Ralph Carr, the man who served as governor of Colorado at the start of World War II, had been largely forgotten for decades. But thanks to an effort by the Asian Pacific Bar Association (APABA) and a biography by journalist Adam Schrager, Carr’s making a comeback in Colorado, and his legacy is finally getting its due, with a fine biography, a stretch of Highway 285 named in his honor, and now, a memorial to Carr’s legacy at Kenosha Pass.
On December 12, representatives of Denver’s Japanese American community, APABA, and CDOT assembled at a scenic overlook just a few hundred feet west of the Kenosha Pass summit on Highway 285 to dedicate the memorial. (Here’s a nice report from the Canyon Courier about the dedication.)
It’s a massive stone tribute engraved with a message that explains the significance of Ralph Carr to Colorado.
A rising star in the Republican Party during the 1930s, Carr was mentioned as a future presidential candidate when he famously became the only Western governor in the months following the bombing of Pearl Harbor to oppose first the harassment, and then the internment of Japanese Americans. Continue reading →
President Obama today signed legislation at a White House ceremony to collectively award the soldiers of the 100th battalion/442nd Regimental Combat Team the Congressional Gold Medal. Individual members had been awarded Medals of Honor but as a group, this is the first time the bravery of the mostly Japanese American troops of the 100th/442nd has been acknowledged with such an honor.
Outside of Japanese American and Asian American circles, and probably military history buffs, I bet not many people know of these soldiers. The 100th/442nd, nicknamed the “Go for Broke” regiment, is the most highly decorated military unit for its size and length of service in the history of the United States.
The interview is scheduled for Wednesday, February 24 at 6 pm PT (7 pm MT, 9 pm ET), and like our other talks, it’s a free call held over a conference line and webcast, so you can listen via phone (long distance charges may apply) or online (free). Just register for the call, and you can also submit questions both before and during the interview on the webcast page, and we’ll pass them along to Adam.
This is a good time to revisit Adam’s excellent biography of Ralph Carr, which was published in 2008. The paperback edition has just been released, and Day of Remembrance is coming up on February 19.
It’s been a couple of weeks since the Japanese American National Museum‘s national conference was held in Denver. Sorting through the many bits of video I took over the conference, which ran July 3-6, my favorite parts were the tribute to JA veterans on the Fourth of July, and the July 6 bus tour to Amache, the internment camp in southeast Colorado.
The conference brought a bevy of famous and not-so famous speakers and panelists (I moderated a panel on Hapas, mixed-race Americans who are the future of the JA community) to Denver’s nice new Hyatt right by the nice new Convention Center. The famous included the likes of actor George Takei, a superstar in the JA pantheon; Sen. Daniel Inouye (D-Hawai’i), a Medal of Honor World War II veteran of the all-JA 100th Battalion/442nd Regimental Combat Team; Rep. Mike Honda (D-Calif.), who as a baby was interned at Amache with his family; former Congressman and U.S. Secretary of Transportation Norm Mineta; JA leaders and activists such as John Tateishi and Dale Minami; authors including mystery novelist Naomi Hirahara; Cynthia Kadohata, who writes books for pre-teens; and Uma Krishnaswami, who writes multicultural children’s books from a South Asian perspective.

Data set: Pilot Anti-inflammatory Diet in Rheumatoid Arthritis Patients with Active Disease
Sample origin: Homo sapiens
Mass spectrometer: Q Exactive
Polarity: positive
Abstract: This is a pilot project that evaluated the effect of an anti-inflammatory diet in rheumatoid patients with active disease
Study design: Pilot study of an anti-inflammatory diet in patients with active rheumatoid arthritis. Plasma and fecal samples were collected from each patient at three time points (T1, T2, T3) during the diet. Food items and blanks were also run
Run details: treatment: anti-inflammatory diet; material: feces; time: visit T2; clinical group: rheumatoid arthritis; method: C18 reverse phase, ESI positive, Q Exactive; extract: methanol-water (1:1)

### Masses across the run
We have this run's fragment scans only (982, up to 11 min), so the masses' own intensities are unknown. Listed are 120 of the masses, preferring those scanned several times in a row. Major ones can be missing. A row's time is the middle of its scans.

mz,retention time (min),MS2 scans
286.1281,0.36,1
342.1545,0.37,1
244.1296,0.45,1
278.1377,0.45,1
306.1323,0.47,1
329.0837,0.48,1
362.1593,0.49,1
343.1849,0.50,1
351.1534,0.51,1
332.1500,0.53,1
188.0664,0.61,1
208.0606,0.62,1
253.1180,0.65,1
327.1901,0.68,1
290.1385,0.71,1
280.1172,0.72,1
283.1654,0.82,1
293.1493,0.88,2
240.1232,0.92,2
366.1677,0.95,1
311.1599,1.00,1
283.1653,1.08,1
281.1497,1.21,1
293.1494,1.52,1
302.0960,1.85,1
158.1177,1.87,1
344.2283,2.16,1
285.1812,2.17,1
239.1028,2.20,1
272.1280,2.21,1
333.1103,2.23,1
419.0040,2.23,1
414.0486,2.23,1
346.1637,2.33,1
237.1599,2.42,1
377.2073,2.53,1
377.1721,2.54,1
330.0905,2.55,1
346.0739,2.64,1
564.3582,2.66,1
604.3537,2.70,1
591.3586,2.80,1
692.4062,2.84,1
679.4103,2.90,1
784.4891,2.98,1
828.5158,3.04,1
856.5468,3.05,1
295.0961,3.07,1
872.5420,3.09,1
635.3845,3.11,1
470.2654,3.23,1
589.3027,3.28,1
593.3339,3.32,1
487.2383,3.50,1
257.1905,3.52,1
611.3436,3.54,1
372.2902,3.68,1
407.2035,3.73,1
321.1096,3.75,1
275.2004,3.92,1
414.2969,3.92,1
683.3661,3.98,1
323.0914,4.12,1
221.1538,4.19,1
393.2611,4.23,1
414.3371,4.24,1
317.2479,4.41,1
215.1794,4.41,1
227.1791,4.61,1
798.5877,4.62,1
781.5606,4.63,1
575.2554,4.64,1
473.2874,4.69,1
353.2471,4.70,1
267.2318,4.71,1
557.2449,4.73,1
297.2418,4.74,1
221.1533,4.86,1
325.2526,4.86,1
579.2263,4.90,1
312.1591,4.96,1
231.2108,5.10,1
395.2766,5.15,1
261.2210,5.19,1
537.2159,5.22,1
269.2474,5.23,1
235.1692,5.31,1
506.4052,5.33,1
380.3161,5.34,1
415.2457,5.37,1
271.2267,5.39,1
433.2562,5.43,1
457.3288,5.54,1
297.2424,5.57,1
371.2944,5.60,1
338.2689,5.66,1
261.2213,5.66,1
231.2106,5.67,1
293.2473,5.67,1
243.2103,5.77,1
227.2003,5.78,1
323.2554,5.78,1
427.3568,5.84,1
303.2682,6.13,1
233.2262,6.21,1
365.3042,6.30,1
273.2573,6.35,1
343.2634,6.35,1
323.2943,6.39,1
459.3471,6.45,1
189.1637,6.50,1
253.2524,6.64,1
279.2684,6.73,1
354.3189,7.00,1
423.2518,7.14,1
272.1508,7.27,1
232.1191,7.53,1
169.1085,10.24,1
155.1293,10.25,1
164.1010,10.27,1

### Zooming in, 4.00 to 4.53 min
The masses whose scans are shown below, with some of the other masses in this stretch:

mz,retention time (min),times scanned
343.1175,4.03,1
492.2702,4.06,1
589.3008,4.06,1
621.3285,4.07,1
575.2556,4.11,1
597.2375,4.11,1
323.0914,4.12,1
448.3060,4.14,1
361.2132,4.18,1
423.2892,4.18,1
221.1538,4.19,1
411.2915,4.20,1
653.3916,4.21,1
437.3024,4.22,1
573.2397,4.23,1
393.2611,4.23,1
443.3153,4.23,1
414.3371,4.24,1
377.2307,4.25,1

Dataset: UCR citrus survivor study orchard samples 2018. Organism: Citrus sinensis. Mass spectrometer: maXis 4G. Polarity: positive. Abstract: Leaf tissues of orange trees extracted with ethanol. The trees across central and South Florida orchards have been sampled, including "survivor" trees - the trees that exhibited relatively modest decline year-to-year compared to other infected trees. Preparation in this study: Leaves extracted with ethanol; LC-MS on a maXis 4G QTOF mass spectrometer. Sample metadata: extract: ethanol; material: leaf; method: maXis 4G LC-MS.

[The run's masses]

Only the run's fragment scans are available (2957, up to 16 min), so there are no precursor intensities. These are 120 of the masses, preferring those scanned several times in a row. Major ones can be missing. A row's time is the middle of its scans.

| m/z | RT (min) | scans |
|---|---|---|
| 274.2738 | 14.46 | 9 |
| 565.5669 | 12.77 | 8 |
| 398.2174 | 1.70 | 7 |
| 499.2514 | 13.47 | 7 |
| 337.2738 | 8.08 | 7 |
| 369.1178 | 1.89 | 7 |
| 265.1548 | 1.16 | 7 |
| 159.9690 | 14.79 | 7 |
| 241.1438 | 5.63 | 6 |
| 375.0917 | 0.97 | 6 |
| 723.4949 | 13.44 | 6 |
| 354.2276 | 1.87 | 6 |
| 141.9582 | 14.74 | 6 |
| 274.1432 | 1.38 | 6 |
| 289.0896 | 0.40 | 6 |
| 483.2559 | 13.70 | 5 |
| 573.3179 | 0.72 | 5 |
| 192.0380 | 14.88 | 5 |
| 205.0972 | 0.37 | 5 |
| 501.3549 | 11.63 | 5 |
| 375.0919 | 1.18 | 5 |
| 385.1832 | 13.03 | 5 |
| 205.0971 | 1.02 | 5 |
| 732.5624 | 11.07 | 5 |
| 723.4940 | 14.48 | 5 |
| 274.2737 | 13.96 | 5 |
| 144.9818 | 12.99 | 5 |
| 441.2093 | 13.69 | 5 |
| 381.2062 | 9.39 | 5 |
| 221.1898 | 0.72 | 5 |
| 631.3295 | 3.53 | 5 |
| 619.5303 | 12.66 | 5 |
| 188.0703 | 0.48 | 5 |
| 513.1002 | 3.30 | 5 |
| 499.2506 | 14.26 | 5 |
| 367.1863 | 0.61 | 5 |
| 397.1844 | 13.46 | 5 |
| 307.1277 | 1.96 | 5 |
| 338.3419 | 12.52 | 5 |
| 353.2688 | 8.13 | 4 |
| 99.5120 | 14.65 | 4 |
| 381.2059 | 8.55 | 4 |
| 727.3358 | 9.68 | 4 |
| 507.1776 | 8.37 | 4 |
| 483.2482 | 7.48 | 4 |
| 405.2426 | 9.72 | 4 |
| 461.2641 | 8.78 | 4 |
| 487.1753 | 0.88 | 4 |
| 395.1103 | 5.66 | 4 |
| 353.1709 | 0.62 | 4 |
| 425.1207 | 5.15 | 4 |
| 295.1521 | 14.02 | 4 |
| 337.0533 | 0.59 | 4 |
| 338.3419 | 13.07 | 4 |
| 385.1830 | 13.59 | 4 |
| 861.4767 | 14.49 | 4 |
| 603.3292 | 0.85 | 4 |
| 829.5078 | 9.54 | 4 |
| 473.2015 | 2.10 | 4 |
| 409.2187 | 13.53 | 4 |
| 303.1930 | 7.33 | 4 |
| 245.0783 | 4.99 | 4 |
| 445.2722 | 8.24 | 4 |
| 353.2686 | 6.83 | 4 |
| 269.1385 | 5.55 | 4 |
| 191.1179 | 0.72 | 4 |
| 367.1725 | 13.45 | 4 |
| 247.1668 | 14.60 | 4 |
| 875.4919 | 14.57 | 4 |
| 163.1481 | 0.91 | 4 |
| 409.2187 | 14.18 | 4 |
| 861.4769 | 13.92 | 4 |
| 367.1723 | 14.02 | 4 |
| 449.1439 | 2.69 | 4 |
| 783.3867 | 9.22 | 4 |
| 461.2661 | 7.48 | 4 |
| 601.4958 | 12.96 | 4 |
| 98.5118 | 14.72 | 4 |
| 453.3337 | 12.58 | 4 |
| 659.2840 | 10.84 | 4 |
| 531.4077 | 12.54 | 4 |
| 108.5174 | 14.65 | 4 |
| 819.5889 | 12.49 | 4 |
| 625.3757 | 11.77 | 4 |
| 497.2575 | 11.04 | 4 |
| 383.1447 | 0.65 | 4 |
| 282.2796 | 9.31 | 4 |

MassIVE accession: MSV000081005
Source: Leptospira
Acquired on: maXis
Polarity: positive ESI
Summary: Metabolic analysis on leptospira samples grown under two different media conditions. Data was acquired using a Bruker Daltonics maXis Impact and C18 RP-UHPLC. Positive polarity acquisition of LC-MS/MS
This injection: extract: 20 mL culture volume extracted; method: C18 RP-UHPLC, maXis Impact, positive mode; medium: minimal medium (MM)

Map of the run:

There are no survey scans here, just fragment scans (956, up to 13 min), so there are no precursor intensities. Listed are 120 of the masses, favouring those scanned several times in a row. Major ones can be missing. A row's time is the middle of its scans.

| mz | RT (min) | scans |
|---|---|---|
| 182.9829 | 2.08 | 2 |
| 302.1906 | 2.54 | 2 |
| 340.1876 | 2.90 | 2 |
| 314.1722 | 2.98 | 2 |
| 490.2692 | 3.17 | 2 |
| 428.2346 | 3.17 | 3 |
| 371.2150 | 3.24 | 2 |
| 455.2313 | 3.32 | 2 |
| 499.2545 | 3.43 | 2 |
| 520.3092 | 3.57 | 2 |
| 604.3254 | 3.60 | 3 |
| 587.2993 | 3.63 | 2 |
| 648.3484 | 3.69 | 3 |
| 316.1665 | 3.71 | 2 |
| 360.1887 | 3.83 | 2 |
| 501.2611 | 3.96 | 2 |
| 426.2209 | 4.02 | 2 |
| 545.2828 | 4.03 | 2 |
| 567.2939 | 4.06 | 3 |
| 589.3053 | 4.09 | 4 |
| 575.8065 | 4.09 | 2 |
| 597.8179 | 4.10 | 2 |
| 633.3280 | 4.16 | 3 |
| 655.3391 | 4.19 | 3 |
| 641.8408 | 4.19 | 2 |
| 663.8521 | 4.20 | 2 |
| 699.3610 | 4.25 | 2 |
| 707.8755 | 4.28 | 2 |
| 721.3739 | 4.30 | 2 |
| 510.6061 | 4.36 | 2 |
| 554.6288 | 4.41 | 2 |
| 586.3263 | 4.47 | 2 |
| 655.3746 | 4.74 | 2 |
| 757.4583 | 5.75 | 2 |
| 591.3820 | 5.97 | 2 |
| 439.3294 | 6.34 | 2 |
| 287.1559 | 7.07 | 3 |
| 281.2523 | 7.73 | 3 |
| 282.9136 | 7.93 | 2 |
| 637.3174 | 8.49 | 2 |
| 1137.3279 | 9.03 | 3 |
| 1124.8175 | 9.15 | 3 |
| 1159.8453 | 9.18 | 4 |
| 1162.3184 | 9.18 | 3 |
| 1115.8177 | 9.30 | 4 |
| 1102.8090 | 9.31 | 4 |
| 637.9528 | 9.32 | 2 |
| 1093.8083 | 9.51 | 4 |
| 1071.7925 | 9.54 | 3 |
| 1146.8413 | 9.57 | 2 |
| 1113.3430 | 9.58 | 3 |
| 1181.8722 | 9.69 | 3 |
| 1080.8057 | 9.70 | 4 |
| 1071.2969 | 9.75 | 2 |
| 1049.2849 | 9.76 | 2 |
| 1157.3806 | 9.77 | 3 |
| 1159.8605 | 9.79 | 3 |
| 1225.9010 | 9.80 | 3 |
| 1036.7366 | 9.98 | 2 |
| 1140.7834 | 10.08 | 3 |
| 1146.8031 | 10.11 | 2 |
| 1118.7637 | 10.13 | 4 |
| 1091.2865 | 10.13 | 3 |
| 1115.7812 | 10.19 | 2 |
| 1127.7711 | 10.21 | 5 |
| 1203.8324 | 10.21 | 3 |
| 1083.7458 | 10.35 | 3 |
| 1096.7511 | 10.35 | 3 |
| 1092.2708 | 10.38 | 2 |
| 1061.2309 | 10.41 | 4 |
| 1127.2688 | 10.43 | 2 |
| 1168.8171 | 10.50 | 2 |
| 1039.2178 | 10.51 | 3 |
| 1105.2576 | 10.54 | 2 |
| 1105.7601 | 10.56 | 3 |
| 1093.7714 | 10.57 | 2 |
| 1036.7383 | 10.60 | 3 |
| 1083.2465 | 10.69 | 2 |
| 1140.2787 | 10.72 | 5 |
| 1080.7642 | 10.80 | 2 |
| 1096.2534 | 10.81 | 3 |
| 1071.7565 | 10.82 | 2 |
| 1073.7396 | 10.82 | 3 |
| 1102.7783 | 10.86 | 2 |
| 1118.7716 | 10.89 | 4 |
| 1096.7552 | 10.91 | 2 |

The conference, which had the awkward and ungainly title but righteous theme of “Whose America? Who’s American?,” also brought more than 800 attendees and volunteers for the four-day span, meeting and greeting and learning about the history, present and future of not only Japanese Americans but also of Americans in general. One of the noteworthy speakers was Anan Ameri, the director of the Arab American National Museum, who spoke at a Plenary Session alongside JA scholars about internment, civil rights and the question of American identity posed in the conference title. Continue reading →
Erin and I are helping out the conference, and one of Erin’s main projects has been contacting and inviting Colorado Japanese American veterans to the conference’s Welcome Ceremony on July 4, during which the vets will be honored for their service. Many of them are elderly veterans of the 100th Battalion/442nd Regimental Combat Team, who fought in Europe during WWII even though many of them had family members living behind barbed wire in U.S. concentration camps.
These men, as well as their lesser-known Pacific campaign counterparts, the Military Intelligence Service (MIS) who fought in the Pacific, for the country that imprisoned them at the start of the war just to prove their patriotism, remain today the most highly-decorated combat unit for its size and length of service in U.S. military history. In one celebrated battle, the men of the 442nd, whose motto was “Go for Broke!,” suffered over 800 casualties to save 211 men of a Texas “Lost Battalion” in the Vosges mountains of France towards the end of the war.
It should be a moving tribute to these men, and the veterans will include both Hawai’i Sen. Daniel Inouye, who lost an arm as a member of the 442nd, and former Transportation Secretary Norm Mineta, who served in the Army during the 1950s.
They’ll join over two dozen Colorado veterans as well as JA veterans from all over the country who are attending the conference. Continue reading →